Brucine - Related Links

Open Access Articles- Top Results for Brucine


Template:Chembox UNII
colspan=2 style="background:#f8eaba; border-top:2px solid transparent; border-bottom:2px solid transparent; text-align:center;" #REDIRECTmw:Help:Magic words#Other
This page is a soft redirect. Names

#REDIRECTmw:Help:Magic words#Other
This page is a soft redirect.-

IUPAC name
Other names
colspan=2 style="background:#f8eaba; border-top:2px solid transparent; border-bottom:2px solid transparent; text-align:center;" #REDIRECTmw:Help:Magic words#Other
This page is a soft redirect. Identifiers#REDIRECTmw:Help:Magic words#Other
This page is a soft redirect.-

357-57-3 7pxY
ChEMBL ChEMBL501756 7pxY
ChemSpider 390579 7pxY
IUPHAR ligand 342
Jmol-3D images Image
KEGG C09084 7pxY
PubChem Template:Chembox PubChem/format
colspan=2 style="background:#f8eaba; border-top:2px solid transparent; border-bottom:2px solid transparent; text-align:center;" #REDIRECTmw:Help:Magic words#Other
This page is a soft redirect. Properties

#REDIRECTmw:Help:Magic words#Other
This page is a soft redirect.-

Molar mass Lua error in Module:Math at line 495: attempt to index field 'ParserFunctions' (a nil value). g·mol−1
Melting point Script error: No such module "convert".
Except where otherwise noted, data are given for materials in their standard state (at 25 °C [77 °F], 100 kPa).
 14pxY verify (what is10pxY/10pxN?)
Infobox references

Brucine, an alkaloid closely related to strychnine, is most commonly found in the "Strychnos nux-vomica" tree. Brucine poisoning is rare, since it is usually ingested with strychnine, and strychnine is more toxic than brucine. In synthetic chemistry, it can be used as a tool for stereospecific chemical syntheses.


Brucine was first discovered in 1819 by Pelletier and Caventou in the bark of the Strychnos nux vomica tree.[1] While its structure was not deduced until much later, it was determined that it was closely related to strychnine in 1884, when the chemist Hanssen converted both strychnine and brucine into the same molecule.[2]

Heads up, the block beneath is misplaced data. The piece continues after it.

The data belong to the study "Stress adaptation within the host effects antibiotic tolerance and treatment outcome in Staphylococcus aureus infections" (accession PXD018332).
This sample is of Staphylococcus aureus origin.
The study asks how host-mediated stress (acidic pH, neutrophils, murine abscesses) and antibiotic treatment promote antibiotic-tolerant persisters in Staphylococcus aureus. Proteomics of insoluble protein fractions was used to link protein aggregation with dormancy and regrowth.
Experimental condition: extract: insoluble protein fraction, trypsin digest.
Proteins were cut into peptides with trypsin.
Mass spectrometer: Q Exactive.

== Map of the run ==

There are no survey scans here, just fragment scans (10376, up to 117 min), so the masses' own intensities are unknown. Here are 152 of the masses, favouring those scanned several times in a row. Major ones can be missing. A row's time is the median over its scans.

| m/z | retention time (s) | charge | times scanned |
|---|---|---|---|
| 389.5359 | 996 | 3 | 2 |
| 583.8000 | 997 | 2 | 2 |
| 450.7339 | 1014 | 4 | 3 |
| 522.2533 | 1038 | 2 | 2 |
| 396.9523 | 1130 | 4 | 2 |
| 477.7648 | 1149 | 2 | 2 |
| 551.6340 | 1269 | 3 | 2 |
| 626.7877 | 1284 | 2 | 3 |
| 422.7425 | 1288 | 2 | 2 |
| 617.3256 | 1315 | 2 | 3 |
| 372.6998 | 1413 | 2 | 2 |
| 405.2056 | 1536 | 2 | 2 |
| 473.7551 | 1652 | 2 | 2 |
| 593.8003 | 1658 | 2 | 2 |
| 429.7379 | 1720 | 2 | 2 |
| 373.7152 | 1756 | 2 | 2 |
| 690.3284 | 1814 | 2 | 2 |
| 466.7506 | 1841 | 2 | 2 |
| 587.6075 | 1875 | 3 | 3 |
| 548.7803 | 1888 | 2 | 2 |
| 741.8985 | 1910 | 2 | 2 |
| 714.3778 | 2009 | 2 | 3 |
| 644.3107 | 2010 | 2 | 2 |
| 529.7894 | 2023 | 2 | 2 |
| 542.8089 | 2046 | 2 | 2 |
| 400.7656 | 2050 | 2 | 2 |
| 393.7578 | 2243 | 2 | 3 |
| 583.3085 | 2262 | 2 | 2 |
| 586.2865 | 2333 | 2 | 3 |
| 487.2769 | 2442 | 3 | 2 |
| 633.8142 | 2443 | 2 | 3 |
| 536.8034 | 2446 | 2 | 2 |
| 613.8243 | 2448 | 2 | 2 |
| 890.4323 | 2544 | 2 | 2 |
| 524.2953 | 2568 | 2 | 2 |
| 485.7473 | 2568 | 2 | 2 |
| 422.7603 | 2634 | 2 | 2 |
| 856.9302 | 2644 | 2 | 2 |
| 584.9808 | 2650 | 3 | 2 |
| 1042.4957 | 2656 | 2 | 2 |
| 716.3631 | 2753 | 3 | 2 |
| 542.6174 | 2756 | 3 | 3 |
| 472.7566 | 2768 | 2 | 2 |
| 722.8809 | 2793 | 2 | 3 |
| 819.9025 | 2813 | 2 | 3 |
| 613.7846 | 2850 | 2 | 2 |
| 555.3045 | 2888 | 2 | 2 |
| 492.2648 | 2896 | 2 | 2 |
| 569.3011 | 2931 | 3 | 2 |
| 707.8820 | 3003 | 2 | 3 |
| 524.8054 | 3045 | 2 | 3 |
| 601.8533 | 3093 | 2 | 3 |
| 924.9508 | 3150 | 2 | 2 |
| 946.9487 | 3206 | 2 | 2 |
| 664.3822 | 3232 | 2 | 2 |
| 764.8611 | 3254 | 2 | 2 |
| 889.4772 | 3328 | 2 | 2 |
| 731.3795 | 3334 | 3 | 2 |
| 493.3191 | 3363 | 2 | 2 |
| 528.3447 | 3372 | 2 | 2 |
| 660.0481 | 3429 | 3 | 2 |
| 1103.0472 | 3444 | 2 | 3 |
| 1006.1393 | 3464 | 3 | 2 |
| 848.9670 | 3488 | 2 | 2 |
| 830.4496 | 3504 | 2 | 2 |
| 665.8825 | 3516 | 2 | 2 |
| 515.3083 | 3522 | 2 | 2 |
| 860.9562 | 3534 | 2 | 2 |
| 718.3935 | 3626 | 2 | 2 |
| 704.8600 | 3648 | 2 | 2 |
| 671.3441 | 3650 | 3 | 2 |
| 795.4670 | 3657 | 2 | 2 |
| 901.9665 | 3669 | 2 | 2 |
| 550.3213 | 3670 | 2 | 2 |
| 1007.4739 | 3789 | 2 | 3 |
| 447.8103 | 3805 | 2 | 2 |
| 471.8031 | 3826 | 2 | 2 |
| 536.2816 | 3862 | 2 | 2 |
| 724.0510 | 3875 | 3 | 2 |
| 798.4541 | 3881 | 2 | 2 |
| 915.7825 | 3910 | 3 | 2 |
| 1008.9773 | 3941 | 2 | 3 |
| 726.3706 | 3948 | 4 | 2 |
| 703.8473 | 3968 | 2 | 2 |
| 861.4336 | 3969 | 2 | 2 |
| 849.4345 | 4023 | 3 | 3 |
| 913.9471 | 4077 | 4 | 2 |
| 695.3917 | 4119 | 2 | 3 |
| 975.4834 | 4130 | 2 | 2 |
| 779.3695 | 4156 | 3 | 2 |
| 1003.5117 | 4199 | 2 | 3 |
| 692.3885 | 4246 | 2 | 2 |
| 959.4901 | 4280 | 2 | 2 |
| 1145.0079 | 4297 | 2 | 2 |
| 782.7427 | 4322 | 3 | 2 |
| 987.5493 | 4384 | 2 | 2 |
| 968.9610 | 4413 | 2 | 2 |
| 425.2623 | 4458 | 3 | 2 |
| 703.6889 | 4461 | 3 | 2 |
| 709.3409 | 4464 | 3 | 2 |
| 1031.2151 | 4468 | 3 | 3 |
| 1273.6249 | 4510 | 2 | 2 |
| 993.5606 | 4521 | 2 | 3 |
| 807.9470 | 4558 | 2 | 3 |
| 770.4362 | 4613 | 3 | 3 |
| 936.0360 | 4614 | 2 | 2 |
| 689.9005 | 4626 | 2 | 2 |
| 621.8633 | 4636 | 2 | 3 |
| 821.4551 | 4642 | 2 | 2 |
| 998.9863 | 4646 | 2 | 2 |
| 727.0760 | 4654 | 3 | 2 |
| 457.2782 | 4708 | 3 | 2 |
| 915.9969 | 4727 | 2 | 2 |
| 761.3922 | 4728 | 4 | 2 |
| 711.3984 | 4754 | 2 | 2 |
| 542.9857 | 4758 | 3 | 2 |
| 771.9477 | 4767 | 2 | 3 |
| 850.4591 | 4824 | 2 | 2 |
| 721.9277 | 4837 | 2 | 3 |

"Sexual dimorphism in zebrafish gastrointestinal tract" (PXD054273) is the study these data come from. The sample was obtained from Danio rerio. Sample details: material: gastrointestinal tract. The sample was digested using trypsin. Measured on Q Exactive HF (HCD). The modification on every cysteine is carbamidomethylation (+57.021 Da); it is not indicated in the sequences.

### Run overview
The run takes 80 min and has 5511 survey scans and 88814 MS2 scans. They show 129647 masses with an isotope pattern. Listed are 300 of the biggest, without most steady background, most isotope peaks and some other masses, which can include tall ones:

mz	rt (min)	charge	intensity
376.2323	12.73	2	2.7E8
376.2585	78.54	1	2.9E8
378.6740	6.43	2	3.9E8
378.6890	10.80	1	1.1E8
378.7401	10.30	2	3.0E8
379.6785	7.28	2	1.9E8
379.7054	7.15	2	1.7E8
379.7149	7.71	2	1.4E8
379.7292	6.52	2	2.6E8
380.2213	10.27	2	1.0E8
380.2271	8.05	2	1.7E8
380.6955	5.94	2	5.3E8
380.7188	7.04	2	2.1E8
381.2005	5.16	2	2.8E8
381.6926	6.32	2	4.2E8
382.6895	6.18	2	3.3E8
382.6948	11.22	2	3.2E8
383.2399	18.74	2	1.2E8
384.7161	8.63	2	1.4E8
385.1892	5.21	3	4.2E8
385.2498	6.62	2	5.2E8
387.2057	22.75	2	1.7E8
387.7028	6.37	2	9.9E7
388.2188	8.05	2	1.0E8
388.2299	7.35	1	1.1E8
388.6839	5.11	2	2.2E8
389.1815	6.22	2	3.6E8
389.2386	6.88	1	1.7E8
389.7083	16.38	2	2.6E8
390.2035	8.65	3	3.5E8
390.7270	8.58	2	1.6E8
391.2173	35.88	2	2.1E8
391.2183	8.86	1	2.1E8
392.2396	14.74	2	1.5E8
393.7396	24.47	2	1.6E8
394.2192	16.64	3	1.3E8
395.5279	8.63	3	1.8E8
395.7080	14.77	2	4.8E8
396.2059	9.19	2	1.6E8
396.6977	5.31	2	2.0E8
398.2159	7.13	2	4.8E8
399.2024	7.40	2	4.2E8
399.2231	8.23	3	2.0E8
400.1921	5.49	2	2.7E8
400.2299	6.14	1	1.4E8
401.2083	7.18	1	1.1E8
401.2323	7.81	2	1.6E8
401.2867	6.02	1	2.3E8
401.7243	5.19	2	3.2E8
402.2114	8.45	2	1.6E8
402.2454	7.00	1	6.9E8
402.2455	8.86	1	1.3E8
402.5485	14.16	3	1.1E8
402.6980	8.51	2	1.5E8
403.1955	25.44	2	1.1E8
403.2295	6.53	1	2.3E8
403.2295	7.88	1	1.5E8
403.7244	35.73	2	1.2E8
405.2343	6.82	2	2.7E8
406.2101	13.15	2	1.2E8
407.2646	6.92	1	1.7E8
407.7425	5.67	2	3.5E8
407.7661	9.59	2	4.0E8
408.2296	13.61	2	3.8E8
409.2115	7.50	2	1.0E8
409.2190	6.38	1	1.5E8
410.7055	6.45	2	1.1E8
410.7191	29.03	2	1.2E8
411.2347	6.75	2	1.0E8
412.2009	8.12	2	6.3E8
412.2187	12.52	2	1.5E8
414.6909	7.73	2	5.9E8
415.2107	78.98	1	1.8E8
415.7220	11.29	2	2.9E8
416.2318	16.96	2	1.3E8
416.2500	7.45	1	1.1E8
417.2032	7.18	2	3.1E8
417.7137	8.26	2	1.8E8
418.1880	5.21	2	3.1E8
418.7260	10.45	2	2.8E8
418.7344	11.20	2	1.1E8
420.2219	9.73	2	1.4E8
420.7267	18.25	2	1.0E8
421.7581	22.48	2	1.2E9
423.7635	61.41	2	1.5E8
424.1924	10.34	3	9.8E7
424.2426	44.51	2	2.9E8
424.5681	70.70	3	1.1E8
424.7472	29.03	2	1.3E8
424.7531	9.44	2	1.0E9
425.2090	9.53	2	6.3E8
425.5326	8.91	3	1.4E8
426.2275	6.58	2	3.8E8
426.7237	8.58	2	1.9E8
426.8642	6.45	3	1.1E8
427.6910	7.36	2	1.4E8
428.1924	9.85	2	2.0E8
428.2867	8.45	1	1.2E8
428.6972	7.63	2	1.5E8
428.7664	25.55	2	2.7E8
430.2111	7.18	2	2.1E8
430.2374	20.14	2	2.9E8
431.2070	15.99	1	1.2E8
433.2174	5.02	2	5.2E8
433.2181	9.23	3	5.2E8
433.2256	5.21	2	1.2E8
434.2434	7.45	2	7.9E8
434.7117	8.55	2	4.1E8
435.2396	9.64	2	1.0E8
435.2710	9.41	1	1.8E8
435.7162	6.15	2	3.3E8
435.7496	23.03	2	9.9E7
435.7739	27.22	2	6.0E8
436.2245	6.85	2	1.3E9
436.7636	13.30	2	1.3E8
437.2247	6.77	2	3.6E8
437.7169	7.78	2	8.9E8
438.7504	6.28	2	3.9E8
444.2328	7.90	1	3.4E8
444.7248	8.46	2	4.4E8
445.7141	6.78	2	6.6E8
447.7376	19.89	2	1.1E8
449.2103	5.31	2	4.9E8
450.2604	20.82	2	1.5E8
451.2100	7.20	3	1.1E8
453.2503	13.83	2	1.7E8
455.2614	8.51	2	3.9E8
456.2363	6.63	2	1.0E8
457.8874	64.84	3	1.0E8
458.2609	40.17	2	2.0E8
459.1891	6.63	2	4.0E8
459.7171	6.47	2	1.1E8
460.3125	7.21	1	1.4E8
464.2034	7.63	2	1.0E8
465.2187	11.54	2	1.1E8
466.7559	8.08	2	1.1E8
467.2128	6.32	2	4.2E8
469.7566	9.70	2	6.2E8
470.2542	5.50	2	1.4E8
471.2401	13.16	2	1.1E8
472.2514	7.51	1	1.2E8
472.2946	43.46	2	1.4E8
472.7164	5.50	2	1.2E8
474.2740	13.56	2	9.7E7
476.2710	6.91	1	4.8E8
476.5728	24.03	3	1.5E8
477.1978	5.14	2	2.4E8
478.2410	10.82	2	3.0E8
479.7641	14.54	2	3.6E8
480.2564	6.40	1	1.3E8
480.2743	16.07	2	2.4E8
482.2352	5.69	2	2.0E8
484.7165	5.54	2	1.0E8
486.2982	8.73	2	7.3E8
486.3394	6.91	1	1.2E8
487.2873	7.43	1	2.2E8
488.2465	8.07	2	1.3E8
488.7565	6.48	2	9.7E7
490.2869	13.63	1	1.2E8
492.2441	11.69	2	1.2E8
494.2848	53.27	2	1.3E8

The probable fatal dose of brucine in adults is 1 g.[3] In other animals, the LD50 varies considerably.[4]

Animal Route of Entry LD50
Rat Oral 1 mg/kg
Rat Ipr 91 mg/kg
Rabbit Oral 4 mg/kg

Mechanism of action

Brucine’s mechanism of action closely resembles that of strychnine. It acts as an antagonist at glycine receptors and paralyzes inhibitory neurons.

Glycine binds to receptors on inhibitory neurons to terminate action potentials. Its binding terminates an action potential by causing an influx of chloride ions into the neuron, repolarizing the neuron to its resting potential. Brucine also binds to these receptors, but its binding does not trigger an influx of chloride ions. Brucine's toxicity arises because glycine is blocked from binding to its receptors, making inhibition of an action potential more difficult.

Identification and treatment

Historically, brucine was distinguished from strychnine by the addition of chromic acid in H2SO4, since it does not give off the series of colors that is characteristic of strychnine.[5]

Today, pure brucine intoxication occurs very rarely, since it is usually ingested with strychnine. Symptoms of brucine intoxication include muscle spasms, convulsions, rhabdomyolysis, and acute renal failure. Brucine can be detected and quantified using liquid chromatography-mass spectrometry.[6]


Chemical applications

Since brucine is a large chiral molecule, it has been used as an enantioselective recognition agent using in chiral resolution. Fisher first reported its use as a resolving agent in 1899, and it was the first natural product used as an organocatalyst in a reaction resulting in a successful enantiomeric enrichment by Marckwald, in 1904.[7] Its bromide salt has been used as the stationary phase in HPLC in order to selectively bind one of two anionic enantiomers.[8] Brucine has also been used in fractional distillation in acetone in order to resolve dihydroxy fatty acids,[9] as well as diarylcarbinols.[10]